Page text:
Employee Right-To-Know Standard


University laboratories are loaded with chemicals containing properties that can cause illnesses, injury and even death to those who may be exposed to them in quantities exceeding a safe threshold. In an attempt to protect employees (and all affected persons) who may be exposed to these chemicals in the workplace, the Hazard Communication Standard (adopted by the state of Florida, under the authority of Chapter 442, Florida Statutes, as the Florida Right-to-Know standard) was promulgated.

The Right-to-Know Standard requires a full evaluation of all chemicals in the workplace, especially laboratories, for possible physical or health hazards, and that any such hazards are identified and communicated to employees, or those who could reasonably be expected to be exposed.

The areas specifically covered in the Standard include:

1. Determining the hazards of chemicals
2. Providing Material Safety Data Sheets
3. Assuring proper and appropriate labeling practices
4. Hazard controls
5. Employee Training
6. Maintaining a written Hazard Communication Program

The Florida International University Laboratory Safety Program requires the application of each of these six requirements to all hazardous materials or agents (chemical, biological, radiological, etc.) acquired, used, stored or held for disposal at any University operated laboratory. For your convenience, a template is provided below for area-specific hazard communication plans.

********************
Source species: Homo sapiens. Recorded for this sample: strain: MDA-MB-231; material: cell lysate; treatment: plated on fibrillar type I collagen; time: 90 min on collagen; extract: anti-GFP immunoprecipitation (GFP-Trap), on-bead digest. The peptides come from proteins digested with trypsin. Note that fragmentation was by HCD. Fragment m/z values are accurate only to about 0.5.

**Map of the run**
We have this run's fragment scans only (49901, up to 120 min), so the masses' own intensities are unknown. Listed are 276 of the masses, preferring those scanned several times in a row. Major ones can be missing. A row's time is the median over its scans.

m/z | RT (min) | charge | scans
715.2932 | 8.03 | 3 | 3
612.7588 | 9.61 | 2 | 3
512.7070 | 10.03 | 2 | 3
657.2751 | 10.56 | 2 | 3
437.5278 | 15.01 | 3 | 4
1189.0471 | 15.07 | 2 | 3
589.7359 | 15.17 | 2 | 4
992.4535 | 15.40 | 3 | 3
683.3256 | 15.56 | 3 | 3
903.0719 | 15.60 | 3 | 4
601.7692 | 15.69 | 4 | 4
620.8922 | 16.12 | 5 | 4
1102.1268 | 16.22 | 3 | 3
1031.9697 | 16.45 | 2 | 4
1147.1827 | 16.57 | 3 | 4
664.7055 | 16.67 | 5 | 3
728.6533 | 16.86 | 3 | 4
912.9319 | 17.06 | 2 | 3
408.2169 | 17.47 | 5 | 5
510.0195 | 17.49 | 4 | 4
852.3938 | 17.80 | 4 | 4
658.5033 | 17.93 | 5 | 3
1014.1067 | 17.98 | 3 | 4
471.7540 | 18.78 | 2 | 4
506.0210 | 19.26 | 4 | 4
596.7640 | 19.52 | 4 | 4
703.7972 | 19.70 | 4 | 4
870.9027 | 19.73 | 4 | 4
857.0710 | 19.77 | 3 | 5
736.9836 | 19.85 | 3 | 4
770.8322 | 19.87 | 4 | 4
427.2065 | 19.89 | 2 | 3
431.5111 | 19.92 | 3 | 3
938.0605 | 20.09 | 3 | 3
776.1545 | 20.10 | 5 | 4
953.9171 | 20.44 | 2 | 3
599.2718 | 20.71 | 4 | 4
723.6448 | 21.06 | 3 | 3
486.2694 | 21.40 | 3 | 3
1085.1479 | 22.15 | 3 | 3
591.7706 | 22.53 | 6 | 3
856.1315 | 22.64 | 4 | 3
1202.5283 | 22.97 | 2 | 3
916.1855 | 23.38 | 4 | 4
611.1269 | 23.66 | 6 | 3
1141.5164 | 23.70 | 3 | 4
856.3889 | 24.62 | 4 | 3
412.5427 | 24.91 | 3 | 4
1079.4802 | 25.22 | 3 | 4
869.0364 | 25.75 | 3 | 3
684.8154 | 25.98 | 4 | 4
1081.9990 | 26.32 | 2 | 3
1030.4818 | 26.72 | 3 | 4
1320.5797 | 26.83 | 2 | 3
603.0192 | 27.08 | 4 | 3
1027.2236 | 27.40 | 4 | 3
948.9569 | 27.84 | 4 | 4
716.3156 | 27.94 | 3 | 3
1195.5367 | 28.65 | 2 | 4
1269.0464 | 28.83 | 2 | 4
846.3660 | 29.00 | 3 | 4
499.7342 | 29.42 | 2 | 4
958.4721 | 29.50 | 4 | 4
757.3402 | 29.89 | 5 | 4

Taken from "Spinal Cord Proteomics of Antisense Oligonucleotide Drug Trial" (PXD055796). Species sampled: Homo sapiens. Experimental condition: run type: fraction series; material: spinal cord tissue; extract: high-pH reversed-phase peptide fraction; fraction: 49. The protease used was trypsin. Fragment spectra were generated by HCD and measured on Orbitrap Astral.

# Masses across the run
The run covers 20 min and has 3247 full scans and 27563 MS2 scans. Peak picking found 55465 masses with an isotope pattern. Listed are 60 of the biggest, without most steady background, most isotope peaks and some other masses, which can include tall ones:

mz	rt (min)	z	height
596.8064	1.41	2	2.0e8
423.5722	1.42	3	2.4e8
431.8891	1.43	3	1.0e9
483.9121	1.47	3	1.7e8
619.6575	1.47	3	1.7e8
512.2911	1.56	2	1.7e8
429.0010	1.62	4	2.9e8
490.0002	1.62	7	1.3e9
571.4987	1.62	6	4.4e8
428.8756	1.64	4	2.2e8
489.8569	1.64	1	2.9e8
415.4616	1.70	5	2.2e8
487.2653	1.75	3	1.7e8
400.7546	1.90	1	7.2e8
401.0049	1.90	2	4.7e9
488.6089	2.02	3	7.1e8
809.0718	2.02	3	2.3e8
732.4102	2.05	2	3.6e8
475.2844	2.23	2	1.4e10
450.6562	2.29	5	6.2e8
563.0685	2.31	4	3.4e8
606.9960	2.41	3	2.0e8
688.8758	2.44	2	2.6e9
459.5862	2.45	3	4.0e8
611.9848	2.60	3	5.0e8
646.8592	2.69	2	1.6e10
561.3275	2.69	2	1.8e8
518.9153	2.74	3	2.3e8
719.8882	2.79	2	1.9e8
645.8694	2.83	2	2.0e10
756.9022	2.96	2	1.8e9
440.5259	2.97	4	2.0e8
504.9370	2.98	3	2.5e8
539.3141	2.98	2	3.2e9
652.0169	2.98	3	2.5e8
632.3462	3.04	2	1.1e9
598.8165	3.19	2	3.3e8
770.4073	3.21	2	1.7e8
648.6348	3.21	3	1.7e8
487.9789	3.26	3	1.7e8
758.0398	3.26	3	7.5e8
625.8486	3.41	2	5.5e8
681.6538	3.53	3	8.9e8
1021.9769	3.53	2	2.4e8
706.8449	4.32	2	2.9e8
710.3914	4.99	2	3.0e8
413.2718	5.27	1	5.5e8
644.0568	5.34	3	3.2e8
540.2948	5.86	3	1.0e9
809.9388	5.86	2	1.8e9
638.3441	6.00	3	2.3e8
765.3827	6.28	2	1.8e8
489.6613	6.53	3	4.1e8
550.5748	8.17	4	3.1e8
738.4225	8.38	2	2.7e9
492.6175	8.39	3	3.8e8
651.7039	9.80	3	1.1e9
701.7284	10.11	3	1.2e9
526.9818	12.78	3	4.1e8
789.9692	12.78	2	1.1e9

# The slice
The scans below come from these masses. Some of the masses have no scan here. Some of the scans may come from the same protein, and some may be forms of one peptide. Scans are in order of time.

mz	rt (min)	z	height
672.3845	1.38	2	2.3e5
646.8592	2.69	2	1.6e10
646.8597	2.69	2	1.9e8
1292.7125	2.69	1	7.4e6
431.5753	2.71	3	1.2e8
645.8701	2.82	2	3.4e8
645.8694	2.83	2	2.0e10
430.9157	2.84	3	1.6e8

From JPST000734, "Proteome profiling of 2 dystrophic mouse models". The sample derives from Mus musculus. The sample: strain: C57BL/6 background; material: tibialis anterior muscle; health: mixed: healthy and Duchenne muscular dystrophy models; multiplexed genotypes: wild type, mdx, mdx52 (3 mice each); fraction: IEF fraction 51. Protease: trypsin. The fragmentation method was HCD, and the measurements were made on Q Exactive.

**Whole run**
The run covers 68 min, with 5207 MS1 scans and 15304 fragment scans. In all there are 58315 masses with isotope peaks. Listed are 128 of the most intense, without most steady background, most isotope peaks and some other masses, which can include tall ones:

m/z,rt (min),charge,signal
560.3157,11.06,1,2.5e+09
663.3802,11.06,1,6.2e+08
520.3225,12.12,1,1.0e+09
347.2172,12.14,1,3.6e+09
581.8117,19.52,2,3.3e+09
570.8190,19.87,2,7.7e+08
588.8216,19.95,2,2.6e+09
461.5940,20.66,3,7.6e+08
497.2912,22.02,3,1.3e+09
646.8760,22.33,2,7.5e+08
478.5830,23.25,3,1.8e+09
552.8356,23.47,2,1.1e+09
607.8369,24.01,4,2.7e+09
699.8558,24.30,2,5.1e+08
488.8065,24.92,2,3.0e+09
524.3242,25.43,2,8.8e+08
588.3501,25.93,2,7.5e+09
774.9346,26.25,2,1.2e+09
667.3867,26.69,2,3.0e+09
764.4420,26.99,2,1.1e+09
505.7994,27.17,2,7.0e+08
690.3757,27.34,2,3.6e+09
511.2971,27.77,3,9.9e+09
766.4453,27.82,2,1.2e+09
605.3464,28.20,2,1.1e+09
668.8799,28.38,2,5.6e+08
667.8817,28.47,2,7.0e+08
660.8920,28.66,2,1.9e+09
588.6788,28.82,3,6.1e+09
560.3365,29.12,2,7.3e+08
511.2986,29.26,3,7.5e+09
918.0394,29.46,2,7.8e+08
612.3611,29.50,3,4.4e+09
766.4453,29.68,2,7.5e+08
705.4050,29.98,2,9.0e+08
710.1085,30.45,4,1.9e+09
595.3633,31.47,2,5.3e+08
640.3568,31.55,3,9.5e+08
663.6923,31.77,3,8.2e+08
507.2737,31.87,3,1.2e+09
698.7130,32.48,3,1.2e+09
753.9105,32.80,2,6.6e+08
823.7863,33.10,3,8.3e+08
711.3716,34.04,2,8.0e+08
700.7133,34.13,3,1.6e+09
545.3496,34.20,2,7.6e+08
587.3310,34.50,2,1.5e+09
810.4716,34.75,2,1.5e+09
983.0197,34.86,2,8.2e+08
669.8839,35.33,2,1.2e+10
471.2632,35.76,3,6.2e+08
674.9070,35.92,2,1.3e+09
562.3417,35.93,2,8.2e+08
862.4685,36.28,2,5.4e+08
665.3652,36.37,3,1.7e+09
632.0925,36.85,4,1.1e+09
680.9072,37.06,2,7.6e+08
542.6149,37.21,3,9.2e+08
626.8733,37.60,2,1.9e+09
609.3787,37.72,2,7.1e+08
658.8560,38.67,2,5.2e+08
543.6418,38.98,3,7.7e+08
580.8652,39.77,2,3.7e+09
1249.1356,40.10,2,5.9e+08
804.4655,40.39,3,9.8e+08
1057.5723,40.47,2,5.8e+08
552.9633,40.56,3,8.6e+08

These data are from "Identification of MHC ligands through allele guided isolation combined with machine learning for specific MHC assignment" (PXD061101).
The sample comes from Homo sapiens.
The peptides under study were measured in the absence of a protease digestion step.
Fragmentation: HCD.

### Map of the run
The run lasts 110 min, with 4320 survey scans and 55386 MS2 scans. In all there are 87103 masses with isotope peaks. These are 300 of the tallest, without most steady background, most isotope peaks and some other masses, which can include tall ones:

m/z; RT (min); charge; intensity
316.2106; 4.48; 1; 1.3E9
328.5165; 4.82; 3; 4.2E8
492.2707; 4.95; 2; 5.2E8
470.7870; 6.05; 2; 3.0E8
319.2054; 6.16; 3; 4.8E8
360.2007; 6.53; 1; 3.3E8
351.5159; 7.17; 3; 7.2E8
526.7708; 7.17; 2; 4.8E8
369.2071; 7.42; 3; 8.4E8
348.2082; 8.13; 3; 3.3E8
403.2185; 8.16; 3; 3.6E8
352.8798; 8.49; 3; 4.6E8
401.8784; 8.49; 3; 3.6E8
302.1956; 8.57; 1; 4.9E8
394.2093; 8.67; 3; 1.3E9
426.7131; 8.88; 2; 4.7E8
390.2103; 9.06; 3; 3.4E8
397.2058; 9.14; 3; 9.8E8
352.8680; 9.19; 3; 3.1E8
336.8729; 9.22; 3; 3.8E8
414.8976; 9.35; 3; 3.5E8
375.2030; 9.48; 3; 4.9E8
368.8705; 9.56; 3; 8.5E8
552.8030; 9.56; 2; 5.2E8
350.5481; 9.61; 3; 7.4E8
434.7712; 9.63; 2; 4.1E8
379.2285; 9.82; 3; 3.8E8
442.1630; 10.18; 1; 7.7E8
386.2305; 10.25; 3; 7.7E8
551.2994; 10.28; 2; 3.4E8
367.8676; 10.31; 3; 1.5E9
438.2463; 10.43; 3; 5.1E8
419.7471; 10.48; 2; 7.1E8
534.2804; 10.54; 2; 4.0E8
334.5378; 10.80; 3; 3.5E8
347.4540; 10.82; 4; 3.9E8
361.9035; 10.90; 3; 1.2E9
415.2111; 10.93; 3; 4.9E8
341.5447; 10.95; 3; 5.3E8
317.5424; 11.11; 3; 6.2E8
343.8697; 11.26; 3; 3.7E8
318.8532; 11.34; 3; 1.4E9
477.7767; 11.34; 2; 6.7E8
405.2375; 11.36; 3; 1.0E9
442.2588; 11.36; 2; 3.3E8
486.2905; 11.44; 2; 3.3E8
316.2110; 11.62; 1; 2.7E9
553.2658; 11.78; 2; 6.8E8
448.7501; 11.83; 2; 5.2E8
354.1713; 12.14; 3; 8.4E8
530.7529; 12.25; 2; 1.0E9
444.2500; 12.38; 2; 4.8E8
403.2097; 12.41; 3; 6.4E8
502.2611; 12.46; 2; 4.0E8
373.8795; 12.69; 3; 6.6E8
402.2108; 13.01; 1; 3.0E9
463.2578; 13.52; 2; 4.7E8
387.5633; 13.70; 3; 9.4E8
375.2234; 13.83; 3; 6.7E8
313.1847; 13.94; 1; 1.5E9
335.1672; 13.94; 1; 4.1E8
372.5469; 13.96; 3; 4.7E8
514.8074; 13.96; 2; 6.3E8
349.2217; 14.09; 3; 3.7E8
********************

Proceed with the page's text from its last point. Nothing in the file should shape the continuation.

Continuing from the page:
Each department is strongly encouraged to develop an area-specific written Hazard Commmunication Program using the template provided below.
 

Note: If your area already has one developed, please make sure of its compliance by comparing it to the template and the six minimum requirements above.  

 
Click on document image for HazCom Program Template:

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IMPORTANT: this document can be freely manipulated. All areas that should be edited have been highlighted or underlined. We strongly advise AGAINST removing or changing any  information/parts that have not been designated to do so, as this may put your lab at risk of falling out of compliance.
 

 

Page Updated: 8/29/2016